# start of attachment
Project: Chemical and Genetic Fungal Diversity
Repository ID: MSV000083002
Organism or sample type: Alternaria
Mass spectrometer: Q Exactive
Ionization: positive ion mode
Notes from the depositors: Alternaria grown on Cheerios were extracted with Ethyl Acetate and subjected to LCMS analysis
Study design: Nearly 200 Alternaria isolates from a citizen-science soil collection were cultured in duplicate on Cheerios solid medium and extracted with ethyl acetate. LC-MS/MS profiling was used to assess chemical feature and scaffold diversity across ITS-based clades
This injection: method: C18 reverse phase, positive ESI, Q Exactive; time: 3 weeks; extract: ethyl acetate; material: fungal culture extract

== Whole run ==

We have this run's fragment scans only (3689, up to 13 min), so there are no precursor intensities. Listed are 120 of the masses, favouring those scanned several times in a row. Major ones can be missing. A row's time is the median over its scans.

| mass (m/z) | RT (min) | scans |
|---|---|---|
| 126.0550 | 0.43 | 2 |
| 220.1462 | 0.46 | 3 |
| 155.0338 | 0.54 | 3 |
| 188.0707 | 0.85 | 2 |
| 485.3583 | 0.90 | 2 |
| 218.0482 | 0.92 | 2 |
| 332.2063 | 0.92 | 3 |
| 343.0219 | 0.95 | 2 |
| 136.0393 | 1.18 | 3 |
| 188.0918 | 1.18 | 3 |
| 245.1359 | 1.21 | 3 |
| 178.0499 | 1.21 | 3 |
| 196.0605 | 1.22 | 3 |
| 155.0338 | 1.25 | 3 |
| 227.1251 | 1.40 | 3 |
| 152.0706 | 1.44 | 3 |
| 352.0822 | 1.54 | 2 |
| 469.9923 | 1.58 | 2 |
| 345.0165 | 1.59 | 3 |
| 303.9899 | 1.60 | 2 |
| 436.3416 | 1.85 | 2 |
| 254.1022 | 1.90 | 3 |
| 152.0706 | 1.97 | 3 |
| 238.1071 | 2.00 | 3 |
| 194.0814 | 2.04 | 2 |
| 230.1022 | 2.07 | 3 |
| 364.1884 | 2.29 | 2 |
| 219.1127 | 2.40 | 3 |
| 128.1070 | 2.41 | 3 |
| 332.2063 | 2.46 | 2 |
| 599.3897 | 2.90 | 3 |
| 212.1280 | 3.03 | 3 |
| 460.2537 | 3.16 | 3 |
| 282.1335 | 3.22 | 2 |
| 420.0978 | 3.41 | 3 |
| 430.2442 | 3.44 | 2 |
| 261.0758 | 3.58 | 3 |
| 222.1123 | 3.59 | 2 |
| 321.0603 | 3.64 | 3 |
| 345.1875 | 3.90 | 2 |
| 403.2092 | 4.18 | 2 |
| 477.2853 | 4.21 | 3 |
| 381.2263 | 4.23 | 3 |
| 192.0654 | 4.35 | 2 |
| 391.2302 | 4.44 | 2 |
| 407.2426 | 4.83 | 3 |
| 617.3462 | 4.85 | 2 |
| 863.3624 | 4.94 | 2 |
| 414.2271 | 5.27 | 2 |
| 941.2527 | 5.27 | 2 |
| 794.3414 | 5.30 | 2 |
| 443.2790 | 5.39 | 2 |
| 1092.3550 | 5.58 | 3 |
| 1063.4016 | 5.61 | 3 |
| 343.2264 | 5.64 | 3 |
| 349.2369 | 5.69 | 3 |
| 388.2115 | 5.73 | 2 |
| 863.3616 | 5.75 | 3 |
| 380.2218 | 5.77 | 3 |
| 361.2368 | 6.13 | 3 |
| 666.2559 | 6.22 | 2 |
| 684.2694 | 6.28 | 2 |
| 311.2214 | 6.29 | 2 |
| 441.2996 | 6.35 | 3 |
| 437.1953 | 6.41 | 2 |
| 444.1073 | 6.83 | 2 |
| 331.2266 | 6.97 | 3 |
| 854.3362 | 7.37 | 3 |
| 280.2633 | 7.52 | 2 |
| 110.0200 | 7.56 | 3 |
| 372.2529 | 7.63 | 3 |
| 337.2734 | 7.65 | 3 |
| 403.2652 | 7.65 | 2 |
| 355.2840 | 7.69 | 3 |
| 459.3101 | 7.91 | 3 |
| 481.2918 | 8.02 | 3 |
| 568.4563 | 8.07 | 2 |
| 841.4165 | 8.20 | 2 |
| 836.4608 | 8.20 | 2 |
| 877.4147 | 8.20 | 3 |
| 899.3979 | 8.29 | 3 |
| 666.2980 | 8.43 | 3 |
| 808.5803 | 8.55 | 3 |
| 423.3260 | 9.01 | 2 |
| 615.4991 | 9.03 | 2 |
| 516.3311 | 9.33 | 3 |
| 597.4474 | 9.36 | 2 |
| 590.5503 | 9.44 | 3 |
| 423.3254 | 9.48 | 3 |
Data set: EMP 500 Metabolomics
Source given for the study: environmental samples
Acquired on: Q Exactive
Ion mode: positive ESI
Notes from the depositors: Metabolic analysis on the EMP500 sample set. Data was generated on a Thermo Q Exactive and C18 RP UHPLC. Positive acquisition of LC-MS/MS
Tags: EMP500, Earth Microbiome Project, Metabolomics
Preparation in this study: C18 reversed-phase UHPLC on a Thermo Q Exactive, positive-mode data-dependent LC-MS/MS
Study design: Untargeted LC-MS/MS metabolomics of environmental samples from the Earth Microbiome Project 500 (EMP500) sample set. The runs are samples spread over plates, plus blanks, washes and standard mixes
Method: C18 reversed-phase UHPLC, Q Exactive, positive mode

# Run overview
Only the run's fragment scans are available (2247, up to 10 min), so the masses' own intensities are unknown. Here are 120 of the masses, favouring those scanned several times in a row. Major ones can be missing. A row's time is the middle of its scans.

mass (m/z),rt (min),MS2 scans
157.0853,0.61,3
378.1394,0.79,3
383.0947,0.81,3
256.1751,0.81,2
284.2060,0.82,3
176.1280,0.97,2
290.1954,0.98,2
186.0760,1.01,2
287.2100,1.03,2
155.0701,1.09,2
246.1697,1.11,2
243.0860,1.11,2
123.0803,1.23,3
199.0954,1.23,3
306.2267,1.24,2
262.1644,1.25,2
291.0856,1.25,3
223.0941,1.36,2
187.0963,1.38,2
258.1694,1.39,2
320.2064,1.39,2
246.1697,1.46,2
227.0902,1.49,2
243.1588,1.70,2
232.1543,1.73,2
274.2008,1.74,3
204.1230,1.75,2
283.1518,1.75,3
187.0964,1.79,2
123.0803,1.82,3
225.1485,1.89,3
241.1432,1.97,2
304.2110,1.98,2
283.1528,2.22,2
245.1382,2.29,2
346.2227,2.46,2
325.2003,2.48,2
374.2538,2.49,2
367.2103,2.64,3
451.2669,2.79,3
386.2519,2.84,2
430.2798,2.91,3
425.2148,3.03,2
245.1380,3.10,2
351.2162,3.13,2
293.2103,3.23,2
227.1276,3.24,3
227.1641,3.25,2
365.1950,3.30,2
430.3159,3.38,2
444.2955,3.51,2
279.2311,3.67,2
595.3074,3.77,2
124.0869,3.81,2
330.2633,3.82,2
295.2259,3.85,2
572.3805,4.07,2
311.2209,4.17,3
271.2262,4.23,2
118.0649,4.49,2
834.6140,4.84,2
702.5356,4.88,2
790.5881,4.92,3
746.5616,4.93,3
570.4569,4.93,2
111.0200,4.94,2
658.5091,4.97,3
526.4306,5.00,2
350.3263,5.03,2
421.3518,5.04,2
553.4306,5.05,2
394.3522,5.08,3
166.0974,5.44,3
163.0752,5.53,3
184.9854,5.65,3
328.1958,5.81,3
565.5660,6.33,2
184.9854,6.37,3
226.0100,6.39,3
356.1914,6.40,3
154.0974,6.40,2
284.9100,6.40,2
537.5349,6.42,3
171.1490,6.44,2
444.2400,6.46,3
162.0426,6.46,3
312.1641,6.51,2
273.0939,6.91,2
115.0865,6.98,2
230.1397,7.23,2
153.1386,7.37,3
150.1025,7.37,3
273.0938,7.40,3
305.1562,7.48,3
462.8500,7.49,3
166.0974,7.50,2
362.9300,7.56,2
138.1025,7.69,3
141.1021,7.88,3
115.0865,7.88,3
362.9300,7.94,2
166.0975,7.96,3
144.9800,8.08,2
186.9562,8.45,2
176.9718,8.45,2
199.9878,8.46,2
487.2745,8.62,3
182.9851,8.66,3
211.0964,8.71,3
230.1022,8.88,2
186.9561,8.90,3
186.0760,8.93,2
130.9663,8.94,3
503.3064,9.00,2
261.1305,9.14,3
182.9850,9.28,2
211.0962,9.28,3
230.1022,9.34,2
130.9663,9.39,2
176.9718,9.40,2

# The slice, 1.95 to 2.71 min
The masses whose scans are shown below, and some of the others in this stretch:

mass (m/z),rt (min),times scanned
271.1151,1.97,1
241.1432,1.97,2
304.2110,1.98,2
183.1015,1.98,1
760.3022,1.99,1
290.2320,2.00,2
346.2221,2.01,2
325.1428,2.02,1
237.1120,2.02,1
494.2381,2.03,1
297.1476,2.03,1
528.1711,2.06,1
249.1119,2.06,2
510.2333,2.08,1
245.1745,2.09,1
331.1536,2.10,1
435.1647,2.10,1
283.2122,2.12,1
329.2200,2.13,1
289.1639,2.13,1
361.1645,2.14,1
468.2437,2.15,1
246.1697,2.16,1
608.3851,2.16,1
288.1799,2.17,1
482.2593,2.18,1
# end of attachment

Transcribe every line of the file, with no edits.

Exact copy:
Project: Chemical and Genetic Fungal Diversity
Repository ID: MSV000083002
Organism or sample type: Alternaria
Mass spectrometer: Q Exactive
Ionization: positive ion mode
Notes from the depositors: Alternaria grown on Cheerios were extracted with Ethyl Acetate and subjected to LCMS analysis
Study design: Nearly 200 Alternaria isolates from a citizen-science soil collection were cultured in duplicate on Cheerios solid medium and extracted with ethyl acetate. LC-MS/MS profiling was used to assess chemical feature and scaffold diversity across ITS-based clades
This injection: method: C18 reverse phase, positive ESI, Q Exactive; time: 3 weeks; extract: ethyl acetate; material: fungal culture extract

== Whole run ==

We have this run's fragment scans only (3689, up to 13 min), so there are no precursor intensities. Listed are 120 of the masses, favouring those scanned several times in a row. Major ones can be missing. A row's time is the median over its scans.

| mass (m/z) | RT (min) | scans |
|---|---|---|
| 126.0550 | 0.43 | 2 |
| 220.1462 | 0.46 | 3 |
| 155.0338 | 0.54 | 3 |
| 188.0707 | 0.85 | 2 |
| 485.3583 | 0.90 | 2 |
| 218.0482 | 0.92 | 2 |
| 332.2063 | 0.92 | 3 |
| 343.0219 | 0.95 | 2 |
| 136.0393 | 1.18 | 3 |
| 188.0918 | 1.18 | 3 |
| 245.1359 | 1.21 | 3 |
| 178.0499 | 1.21 | 3 |
| 196.0605 | 1.22 | 3 |
| 155.0338 | 1.25 | 3 |
| 227.1251 | 1.40 | 3 |
| 152.0706 | 1.44 | 3 |
| 352.0822 | 1.54 | 2 |
| 469.9923 | 1.58 | 2 |
| 345.0165 | 1.59 | 3 |
| 303.9899 | 1.60 | 2 |
| 436.3416 | 1.85 | 2 |
| 254.1022 | 1.90 | 3 |
| 152.0706 | 1.97 | 3 |
| 238.1071 | 2.00 | 3 |
| 194.0814 | 2.04 | 2 |
| 230.1022 | 2.07 | 3 |
| 364.1884 | 2.29 | 2 |
| 219.1127 | 2.40 | 3 |
| 128.1070 | 2.41 | 3 |
| 332.2063 | 2.46 | 2 |
| 599.3897 | 2.90 | 3 |
| 212.1280 | 3.03 | 3 |
| 460.2537 | 3.16 | 3 |
| 282.1335 | 3.22 | 2 |
| 420.0978 | 3.41 | 3 |
| 430.2442 | 3.44 | 2 |
| 261.0758 | 3.58 | 3 |
| 222.1123 | 3.59 | 2 |
| 321.0603 | 3.64 | 3 |
| 345.1875 | 3.90 | 2 |
| 403.2092 | 4.18 | 2 |
| 477.2853 | 4.21 | 3 |
| 381.2263 | 4.23 | 3 |
| 192.0654 | 4.35 | 2 |
| 391.2302 | 4.44 | 2 |
| 407.2426 | 4.83 | 3 |
| 617.3462 | 4.85 | 2 |
| 863.3624 | 4.94 | 2 |
| 414.2271 | 5.27 | 2 |
| 941.2527 | 5.27 | 2 |
| 794.3414 | 5.30 | 2 |
| 443.2790 | 5.39 | 2 |
| 1092.3550 | 5.58 | 3 |
| 1063.4016 | 5.61 | 3 |
| 343.2264 | 5.64 | 3 |
| 349.2369 | 5.69 | 3 |
| 388.2115 | 5.73 | 2 |
| 863.3616 | 5.75 | 3 |
| 380.2218 | 5.77 | 3 |
| 361.2368 | 6.13 | 3 |
| 666.2559 | 6.22 | 2 |
| 684.2694 | 6.28 | 2 |
| 311.2214 | 6.29 | 2 |
| 441.2996 | 6.35 | 3 |
| 437.1953 | 6.41 | 2 |
| 444.1073 | 6.83 | 2 |
| 331.2266 | 6.97 | 3 |
| 854.3362 | 7.37 | 3 |
| 280.2633 | 7.52 | 2 |
| 110.0200 | 7.56 | 3 |
| 372.2529 | 7.63 | 3 |
| 337.2734 | 7.65 | 3 |
| 403.2652 | 7.65 | 2 |
| 355.2840 | 7.69 | 3 |
| 459.3101 | 7.91 | 3 |
| 481.2918 | 8.02 | 3 |
| 568.4563 | 8.07 | 2 |
| 841.4165 | 8.20 | 2 |
| 836.4608 | 8.20 | 2 |
| 877.4147 | 8.20 | 3 |
| 899.3979 | 8.29 | 3 |
| 666.2980 | 8.43 | 3 |
| 808.5803 | 8.55 | 3 |
| 423.3260 | 9.01 | 2 |
| 615.4991 | 9.03 | 2 |
| 516.3311 | 9.33 | 3 |
| 597.4474 | 9.36 | 2 |
| 590.5503 | 9.44 | 3 |
| 423.3254 | 9.48 | 3 |
Data set: EMP 500 Metabolomics
Source given for the study: environmental samples
Acquired on: Q Exactive
Ion mode: positive ESI
Notes from the depositors: Metabolic analysis on the EMP500 sample set. Data was generated on a Thermo Q Exactive and C18 RP UHPLC. Positive acquisition of LC-MS/MS
Tags: EMP500, Earth Microbiome Project, Metabolomics
Preparation in this study: C18 reversed-phase UHPLC on a Thermo Q Exactive, positive-mode data-dependent LC-MS/MS
Study design: Untargeted LC-MS/MS metabolomics of environmental samples from the Earth Microbiome Project 500 (EMP500) sample set. The runs are samples spread over plates, plus blanks, washes and standard mixes
Method: C18 reversed-phase UHPLC, Q Exactive, positive mode

# Run overview
Only the run's fragment scans are available (2247, up to 10 min), so the masses' own intensities are unknown. Here are 120 of the masses, favouring those scanned several times in a row. Major ones can be missing. A row's time is the middle of its scans.

mass (m/z),rt (min),MS2 scans
157.0853,0.61,3
378.1394,0.79,3
383.0947,0.81,3
256.1751,0.81,2
284.2060,0.82,3
176.1280,0.97,2
290.1954,0.98,2
186.0760,1.01,2
287.2100,1.03,2
155.0701,1.09,2
246.1697,1.11,2
243.0860,1.11,2
123.0803,1.23,3
199.0954,1.23,3
306.2267,1.24,2
262.1644,1.25,2
291.0856,1.25,3
223.0941,1.36,2
187.0963,1.38,2
258.1694,1.39,2
320.2064,1.39,2
246.1697,1.46,2
227.0902,1.49,2
243.1588,1.70,2
232.1543,1.73,2
274.2008,1.74,3
204.1230,1.75,2
283.1518,1.75,3
187.0964,1.79,2
123.0803,1.82,3
225.1485,1.89,3
241.1432,1.97,2
304.2110,1.98,2
283.1528,2.22,2
245.1382,2.29,2
346.2227,2.46,2
325.2003,2.48,2
374.2538,2.49,2
367.2103,2.64,3
451.2669,2.79,3
386.2519,2.84,2
430.2798,2.91,3
425.2148,3.03,2
245.1380,3.10,2
351.2162,3.13,2
293.2103,3.23,2
227.1276,3.24,3
227.1641,3.25,2
365.1950,3.30,2
430.3159,3.38,2
444.2955,3.51,2
279.2311,3.67,2
595.3074,3.77,2
124.0869,3.81,2
330.2633,3.82,2
295.2259,3.85,2
572.3805,4.07,2
311.2209,4.17,3
271.2262,4.23,2
118.0649,4.49,2
834.6140,4.84,2
702.5356,4.88,2
790.5881,4.92,3
746.5616,4.93,3
570.4569,4.93,2
111.0200,4.94,2
658.5091,4.97,3
526.4306,5.00,2
350.3263,5.03,2
421.3518,5.04,2
553.4306,5.05,2
394.3522,5.08,3
166.0974,5.44,3
163.0752,5.53,3
184.9854,5.65,3
328.1958,5.81,3
565.5660,6.33,2
184.9854,6.37,3
226.0100,6.39,3
356.1914,6.40,3
154.0974,6.40,2
284.9100,6.40,2
537.5349,6.42,3
171.1490,6.44,2
444.2400,6.46,3
162.0426,6.46,3
312.1641,6.51,2
273.0939,6.91,2
115.0865,6.98,2
230.1397,7.23,2
153.1386,7.37,3
150.1025,7.37,3
273.0938,7.40,3
305.1562,7.48,3
462.8500,7.49,3
166.0974,7.50,2
362.9300,7.56,2
138.1025,7.69,3
141.1021,7.88,3
115.0865,7.88,3
362.9300,7.94,2
166.0975,7.96,3
144.9800,8.08,2
186.9562,8.45,2
176.9718,8.45,2
199.9878,8.46,2
487.2745,8.62,3
182.9851,8.66,3
211.0964,8.71,3
230.1022,8.88,2
186.9561,8.90,3
186.0760,8.93,2
130.9663,8.94,3
503.3064,9.00,2
261.1305,9.14,3
182.9850,9.28,2
211.0962,9.28,3
230.1022,9.34,2
130.9663,9.39,2
176.9718,9.40,2

# The slice, 1.95 to 2.71 min
The masses whose scans are shown below, and some of the others in this stretch:

mass (m/z),rt (min),times scanned
271.1151,1.97,1
241.1432,1.97,2
304.2110,1.98,2
183.1015,1.98,1
760.3022,1.99,1
290.2320,2.00,2
346.2221,2.01,2
325.1428,2.02,1
237.1120,2.02,1
494.2381,2.03,1
297.1476,2.03,1
528.1711,2.06,1
249.1119,2.06,2
510.2333,2.08,1
245.1745,2.09,1
331.1536,2.10,1
435.1647,2.10,1
283.2122,2.12,1
329.2200,2.13,1
289.1639,2.13,1
361.1645,2.14,1
468.2437,2.15,1
246.1697,2.16,1
608.3851,2.16,1
288.1799,2.17,1
482.2593,2.18,1